HOPE project survey in western Kenya Survey reveals effectiveness of field days

HOPE project survey in western Kenya Survey reveals effectiveness of field days

Farmers sampling finger millet products at a national field day in Western Kenya. (File photo).

Farmers sampling finger millet products at a national field day in Western Kenya. (File photo).

More than 80% of the farmers who took part in the field days organized by ICRISAT and partners in Western Kenya, successfully applied the knowledge on their farms, a survey has revealed.

Another surprising finding of the survey was that women walked longer distances than men did to attend the finger millet field days. While no male participants travelled farther than 5 km, 32% of female participants travelled more than 5 km to field day sites. Women seemed more willing to take part in field days and were ready to walk longer distances if required.

The Harnessing Opportunities for Productivity Enhancement (HOPE) project team recently conducted a survey in Kenya to evaluate the effectiveness of field days as communication channels for technology dissemination to finger millet farmers in Western Kenya.

Most women farmers who attended the field days applied seed selection technologies learnt during training. This is attributed to the role women traditionally play in finger millet seed selection and storage.

“Future trainings in finger millet seed selection should focus more on women,” the survey team observed.

On the other hand, a significantly smaller proportion of women than men reported trying out technologies on fertilizer and manure use. This indicates an underlying constraint that limits women more than men in applying fertilizer or constraint has to be overcome for women farmers to substantially increase their finger millet productivity.

Technology uptake was highest for application of row planting method. The field day messages were highly effective in creating farmer awareness in row planting, fertilizer or manure use and use of suitable improved varieties. They were, however, low in creating awareness on disease and weed control; and better postharvest handling and value addition techniques.

Labor for weeding and lack of money to procure fertilizers were highlighted as the two main constraints for improving finger millet production and productivity in the region.

Since 2011, five farmer field days have been held each year in western Kenya to disseminate information on improved finger millet technologies as well as demonstrate their superiority over the traditional practices. More than 1,500 farmers have participated in these events.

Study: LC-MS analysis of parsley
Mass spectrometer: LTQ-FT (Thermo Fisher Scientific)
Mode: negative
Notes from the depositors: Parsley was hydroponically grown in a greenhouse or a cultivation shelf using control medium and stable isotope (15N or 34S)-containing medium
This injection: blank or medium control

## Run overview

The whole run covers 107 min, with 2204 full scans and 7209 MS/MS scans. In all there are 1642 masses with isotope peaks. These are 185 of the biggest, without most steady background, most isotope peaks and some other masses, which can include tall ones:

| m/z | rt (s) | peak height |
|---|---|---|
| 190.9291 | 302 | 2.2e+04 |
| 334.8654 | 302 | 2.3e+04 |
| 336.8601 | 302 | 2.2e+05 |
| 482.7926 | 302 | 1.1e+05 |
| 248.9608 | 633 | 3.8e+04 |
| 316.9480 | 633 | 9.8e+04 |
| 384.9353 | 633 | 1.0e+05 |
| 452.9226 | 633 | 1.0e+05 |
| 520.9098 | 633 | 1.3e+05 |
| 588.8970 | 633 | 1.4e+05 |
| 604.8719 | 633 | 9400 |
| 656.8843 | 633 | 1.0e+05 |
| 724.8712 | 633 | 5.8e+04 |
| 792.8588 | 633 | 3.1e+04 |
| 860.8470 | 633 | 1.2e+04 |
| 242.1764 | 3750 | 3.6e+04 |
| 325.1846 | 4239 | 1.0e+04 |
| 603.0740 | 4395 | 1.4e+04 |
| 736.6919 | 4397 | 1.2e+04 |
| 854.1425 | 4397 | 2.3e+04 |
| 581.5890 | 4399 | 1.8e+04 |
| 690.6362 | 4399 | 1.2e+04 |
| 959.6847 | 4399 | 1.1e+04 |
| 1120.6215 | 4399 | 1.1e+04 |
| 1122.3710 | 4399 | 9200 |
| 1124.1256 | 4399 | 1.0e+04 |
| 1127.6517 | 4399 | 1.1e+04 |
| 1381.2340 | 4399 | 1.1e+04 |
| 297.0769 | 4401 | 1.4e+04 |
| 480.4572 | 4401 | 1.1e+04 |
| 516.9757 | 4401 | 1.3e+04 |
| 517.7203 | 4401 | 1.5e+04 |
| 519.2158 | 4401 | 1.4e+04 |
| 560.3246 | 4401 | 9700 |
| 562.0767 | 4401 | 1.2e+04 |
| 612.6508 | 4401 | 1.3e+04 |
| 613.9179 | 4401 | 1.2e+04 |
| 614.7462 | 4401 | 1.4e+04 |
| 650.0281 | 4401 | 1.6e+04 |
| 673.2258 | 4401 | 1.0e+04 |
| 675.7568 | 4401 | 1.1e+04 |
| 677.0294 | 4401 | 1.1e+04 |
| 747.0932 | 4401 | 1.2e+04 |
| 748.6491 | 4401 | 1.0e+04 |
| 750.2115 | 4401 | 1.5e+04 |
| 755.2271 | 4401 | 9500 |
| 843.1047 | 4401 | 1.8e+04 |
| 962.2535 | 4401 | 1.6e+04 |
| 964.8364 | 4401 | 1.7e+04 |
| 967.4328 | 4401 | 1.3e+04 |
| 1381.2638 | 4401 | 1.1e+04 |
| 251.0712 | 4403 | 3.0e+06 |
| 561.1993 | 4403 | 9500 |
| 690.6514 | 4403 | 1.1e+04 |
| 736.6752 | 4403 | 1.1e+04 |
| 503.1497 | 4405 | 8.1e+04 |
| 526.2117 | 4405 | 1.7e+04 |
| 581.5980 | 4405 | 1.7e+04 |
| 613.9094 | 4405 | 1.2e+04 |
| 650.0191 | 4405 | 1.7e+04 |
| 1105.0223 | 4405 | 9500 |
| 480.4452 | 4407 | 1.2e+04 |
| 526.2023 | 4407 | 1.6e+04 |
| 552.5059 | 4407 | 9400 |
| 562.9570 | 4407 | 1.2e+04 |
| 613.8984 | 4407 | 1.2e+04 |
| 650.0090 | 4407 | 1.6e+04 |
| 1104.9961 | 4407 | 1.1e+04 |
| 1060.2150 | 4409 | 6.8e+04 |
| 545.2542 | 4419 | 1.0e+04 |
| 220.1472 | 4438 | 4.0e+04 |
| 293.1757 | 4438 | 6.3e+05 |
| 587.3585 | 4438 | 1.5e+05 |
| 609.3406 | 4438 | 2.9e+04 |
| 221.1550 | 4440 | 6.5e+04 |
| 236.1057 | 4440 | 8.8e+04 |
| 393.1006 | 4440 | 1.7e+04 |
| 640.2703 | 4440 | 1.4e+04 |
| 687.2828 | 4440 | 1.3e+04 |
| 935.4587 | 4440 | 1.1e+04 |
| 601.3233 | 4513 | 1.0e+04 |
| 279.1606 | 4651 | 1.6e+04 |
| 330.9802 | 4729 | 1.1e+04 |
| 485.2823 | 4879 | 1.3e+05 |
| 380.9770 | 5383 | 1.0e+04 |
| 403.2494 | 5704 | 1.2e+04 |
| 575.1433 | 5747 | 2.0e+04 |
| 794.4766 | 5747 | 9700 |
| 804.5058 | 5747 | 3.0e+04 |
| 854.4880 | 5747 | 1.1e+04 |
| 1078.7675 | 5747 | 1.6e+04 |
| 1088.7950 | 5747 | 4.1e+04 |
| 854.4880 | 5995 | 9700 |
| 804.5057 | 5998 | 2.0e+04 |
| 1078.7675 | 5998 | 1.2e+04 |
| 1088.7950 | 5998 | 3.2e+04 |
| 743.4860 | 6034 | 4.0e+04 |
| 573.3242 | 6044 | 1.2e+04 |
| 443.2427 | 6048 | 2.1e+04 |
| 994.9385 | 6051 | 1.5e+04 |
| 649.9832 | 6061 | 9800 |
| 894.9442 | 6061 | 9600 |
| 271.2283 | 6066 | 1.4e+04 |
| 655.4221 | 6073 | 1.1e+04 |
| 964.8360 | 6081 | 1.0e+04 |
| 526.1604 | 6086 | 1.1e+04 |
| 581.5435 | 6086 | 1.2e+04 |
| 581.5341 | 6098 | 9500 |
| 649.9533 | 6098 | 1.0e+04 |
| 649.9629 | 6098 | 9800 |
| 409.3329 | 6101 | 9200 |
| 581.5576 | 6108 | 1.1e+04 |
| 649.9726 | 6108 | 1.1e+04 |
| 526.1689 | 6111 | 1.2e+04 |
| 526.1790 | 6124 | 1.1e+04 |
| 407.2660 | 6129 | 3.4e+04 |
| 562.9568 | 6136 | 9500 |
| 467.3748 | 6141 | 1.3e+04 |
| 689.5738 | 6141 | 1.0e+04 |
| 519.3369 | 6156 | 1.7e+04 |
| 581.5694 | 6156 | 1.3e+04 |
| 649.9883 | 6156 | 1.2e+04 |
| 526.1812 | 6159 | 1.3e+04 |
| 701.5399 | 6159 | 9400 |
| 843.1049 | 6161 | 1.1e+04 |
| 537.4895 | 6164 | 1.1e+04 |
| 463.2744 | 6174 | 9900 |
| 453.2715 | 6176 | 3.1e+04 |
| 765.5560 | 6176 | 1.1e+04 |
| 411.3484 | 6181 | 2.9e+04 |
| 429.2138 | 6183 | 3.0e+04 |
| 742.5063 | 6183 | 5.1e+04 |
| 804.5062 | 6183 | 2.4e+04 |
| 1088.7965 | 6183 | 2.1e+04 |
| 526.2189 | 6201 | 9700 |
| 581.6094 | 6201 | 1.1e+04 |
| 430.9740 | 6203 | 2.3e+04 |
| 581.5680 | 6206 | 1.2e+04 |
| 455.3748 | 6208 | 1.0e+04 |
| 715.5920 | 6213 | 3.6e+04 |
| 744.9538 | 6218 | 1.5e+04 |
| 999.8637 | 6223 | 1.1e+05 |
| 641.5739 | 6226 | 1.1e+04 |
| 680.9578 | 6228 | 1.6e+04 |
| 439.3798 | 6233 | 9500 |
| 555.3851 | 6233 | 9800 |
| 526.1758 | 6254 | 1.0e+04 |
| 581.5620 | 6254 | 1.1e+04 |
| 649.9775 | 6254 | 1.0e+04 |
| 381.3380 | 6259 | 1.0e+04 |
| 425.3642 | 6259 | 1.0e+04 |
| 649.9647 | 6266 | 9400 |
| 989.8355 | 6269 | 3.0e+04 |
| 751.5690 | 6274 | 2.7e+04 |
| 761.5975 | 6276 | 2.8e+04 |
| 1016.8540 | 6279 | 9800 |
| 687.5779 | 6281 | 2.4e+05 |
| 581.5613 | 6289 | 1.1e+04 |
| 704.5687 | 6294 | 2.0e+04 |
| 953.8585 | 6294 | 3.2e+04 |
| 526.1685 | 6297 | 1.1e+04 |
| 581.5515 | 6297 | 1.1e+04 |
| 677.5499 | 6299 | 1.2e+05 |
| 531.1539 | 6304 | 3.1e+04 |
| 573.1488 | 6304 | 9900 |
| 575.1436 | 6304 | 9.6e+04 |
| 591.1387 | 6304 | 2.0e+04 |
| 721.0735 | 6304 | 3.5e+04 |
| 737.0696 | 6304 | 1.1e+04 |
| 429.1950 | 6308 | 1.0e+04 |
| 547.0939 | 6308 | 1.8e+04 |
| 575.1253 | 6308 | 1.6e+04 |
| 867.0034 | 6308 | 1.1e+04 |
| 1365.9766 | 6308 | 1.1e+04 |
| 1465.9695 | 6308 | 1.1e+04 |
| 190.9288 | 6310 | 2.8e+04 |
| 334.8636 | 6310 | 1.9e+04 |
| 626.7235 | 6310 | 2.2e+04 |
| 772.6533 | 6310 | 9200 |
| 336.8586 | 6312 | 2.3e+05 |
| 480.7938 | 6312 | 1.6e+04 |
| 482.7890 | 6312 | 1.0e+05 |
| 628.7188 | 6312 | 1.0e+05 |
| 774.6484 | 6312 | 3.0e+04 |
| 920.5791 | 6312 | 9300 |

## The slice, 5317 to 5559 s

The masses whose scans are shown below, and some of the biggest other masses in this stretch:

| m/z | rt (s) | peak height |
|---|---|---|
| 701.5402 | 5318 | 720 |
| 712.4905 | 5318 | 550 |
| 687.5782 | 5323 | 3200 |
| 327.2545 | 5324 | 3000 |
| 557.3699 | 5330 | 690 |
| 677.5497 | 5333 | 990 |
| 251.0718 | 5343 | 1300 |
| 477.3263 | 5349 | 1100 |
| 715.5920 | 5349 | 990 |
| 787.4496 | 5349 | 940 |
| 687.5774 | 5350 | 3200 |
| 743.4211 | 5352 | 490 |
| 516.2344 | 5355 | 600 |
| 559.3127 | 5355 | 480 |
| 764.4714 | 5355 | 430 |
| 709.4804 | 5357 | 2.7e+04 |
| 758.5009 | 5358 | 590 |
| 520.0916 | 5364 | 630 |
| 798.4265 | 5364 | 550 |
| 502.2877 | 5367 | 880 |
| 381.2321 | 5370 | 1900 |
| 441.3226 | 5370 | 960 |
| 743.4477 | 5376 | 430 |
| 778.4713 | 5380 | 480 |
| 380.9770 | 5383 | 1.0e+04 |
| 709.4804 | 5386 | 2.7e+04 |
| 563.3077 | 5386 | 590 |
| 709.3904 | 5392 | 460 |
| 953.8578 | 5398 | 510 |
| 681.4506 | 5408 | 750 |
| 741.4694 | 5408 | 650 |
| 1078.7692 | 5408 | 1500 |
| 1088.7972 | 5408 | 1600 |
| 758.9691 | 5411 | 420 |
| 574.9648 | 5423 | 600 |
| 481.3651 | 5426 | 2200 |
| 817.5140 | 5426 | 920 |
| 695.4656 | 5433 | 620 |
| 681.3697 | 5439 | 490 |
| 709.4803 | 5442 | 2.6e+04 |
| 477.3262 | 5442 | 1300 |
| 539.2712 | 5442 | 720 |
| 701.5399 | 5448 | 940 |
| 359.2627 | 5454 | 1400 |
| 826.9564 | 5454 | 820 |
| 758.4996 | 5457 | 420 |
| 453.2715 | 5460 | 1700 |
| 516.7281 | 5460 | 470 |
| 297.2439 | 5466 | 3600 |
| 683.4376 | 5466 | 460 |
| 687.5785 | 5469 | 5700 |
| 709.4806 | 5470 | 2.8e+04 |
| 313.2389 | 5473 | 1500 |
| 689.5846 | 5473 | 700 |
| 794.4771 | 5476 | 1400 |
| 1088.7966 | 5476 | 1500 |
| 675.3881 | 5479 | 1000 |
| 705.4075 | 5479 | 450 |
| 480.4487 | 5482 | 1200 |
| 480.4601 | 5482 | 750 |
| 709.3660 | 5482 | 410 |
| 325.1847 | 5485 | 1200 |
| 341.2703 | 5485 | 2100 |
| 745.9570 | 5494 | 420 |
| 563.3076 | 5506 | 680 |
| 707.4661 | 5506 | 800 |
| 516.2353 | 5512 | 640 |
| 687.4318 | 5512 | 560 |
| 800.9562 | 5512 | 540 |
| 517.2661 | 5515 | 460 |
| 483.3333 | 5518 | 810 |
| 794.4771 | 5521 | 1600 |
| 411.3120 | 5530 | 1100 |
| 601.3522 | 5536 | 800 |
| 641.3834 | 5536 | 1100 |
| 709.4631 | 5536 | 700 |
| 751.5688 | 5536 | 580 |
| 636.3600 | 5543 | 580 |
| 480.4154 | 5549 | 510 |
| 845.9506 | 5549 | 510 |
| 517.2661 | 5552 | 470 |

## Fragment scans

The project team, led by Mr Patrick Audi, Socioeconomist at ICRISAT, randomly selected 100 farmer participants of the five finger millet field days held in 2014 (20 farmers from each field day) for the survey and used a semi-structured questionnaire to collect the data. “The farmers’ level of satisfaction with the use of various technologies was highest for row planting (83%), fertilizer use (61%), suitable varieties (26%) and weed control (8%),” he said. Farmers were generally satisfied with the grain yield enhancing attributes of the following:

  • Fertilizer and/or manure use – 3 bags per acre
  • The use of suitable varieties – 1.5 bags per acre
  • Row planting in combination with above – 5 additional bags per acre

The survey report also made the following recommendations:

  • Field day sites be selected closer to farmers for better participation especially by women
  • Financial credit should be made available for fertilizer purchase especially for women farmers
  • Future project activities should encourage farmers to adopt row planting, use of fertilizer and manure, use of suitable varieties and weed control
  • Mechanical row planting and weeding technology be promoted to reduce demand for labor
  • Linking Community-based Seed Production (CBSP) to agro-vets will improve and sustain use of high quality seed of improved finger millet varieties.
  • More research inputs to identify/develop varieties resistance to blast disease.

In western Kenya, the objective of the HOPE project, funded by the Bill & Melinda Gates Foundation, is to improve productivity of finger millet and household incomes by enabling farmers to adopt improved varieties and associated agronomic practices and to link the producers to both input and product markets. This activity was undertaken as part of the CGIAR Research Program on Dryland Cereals.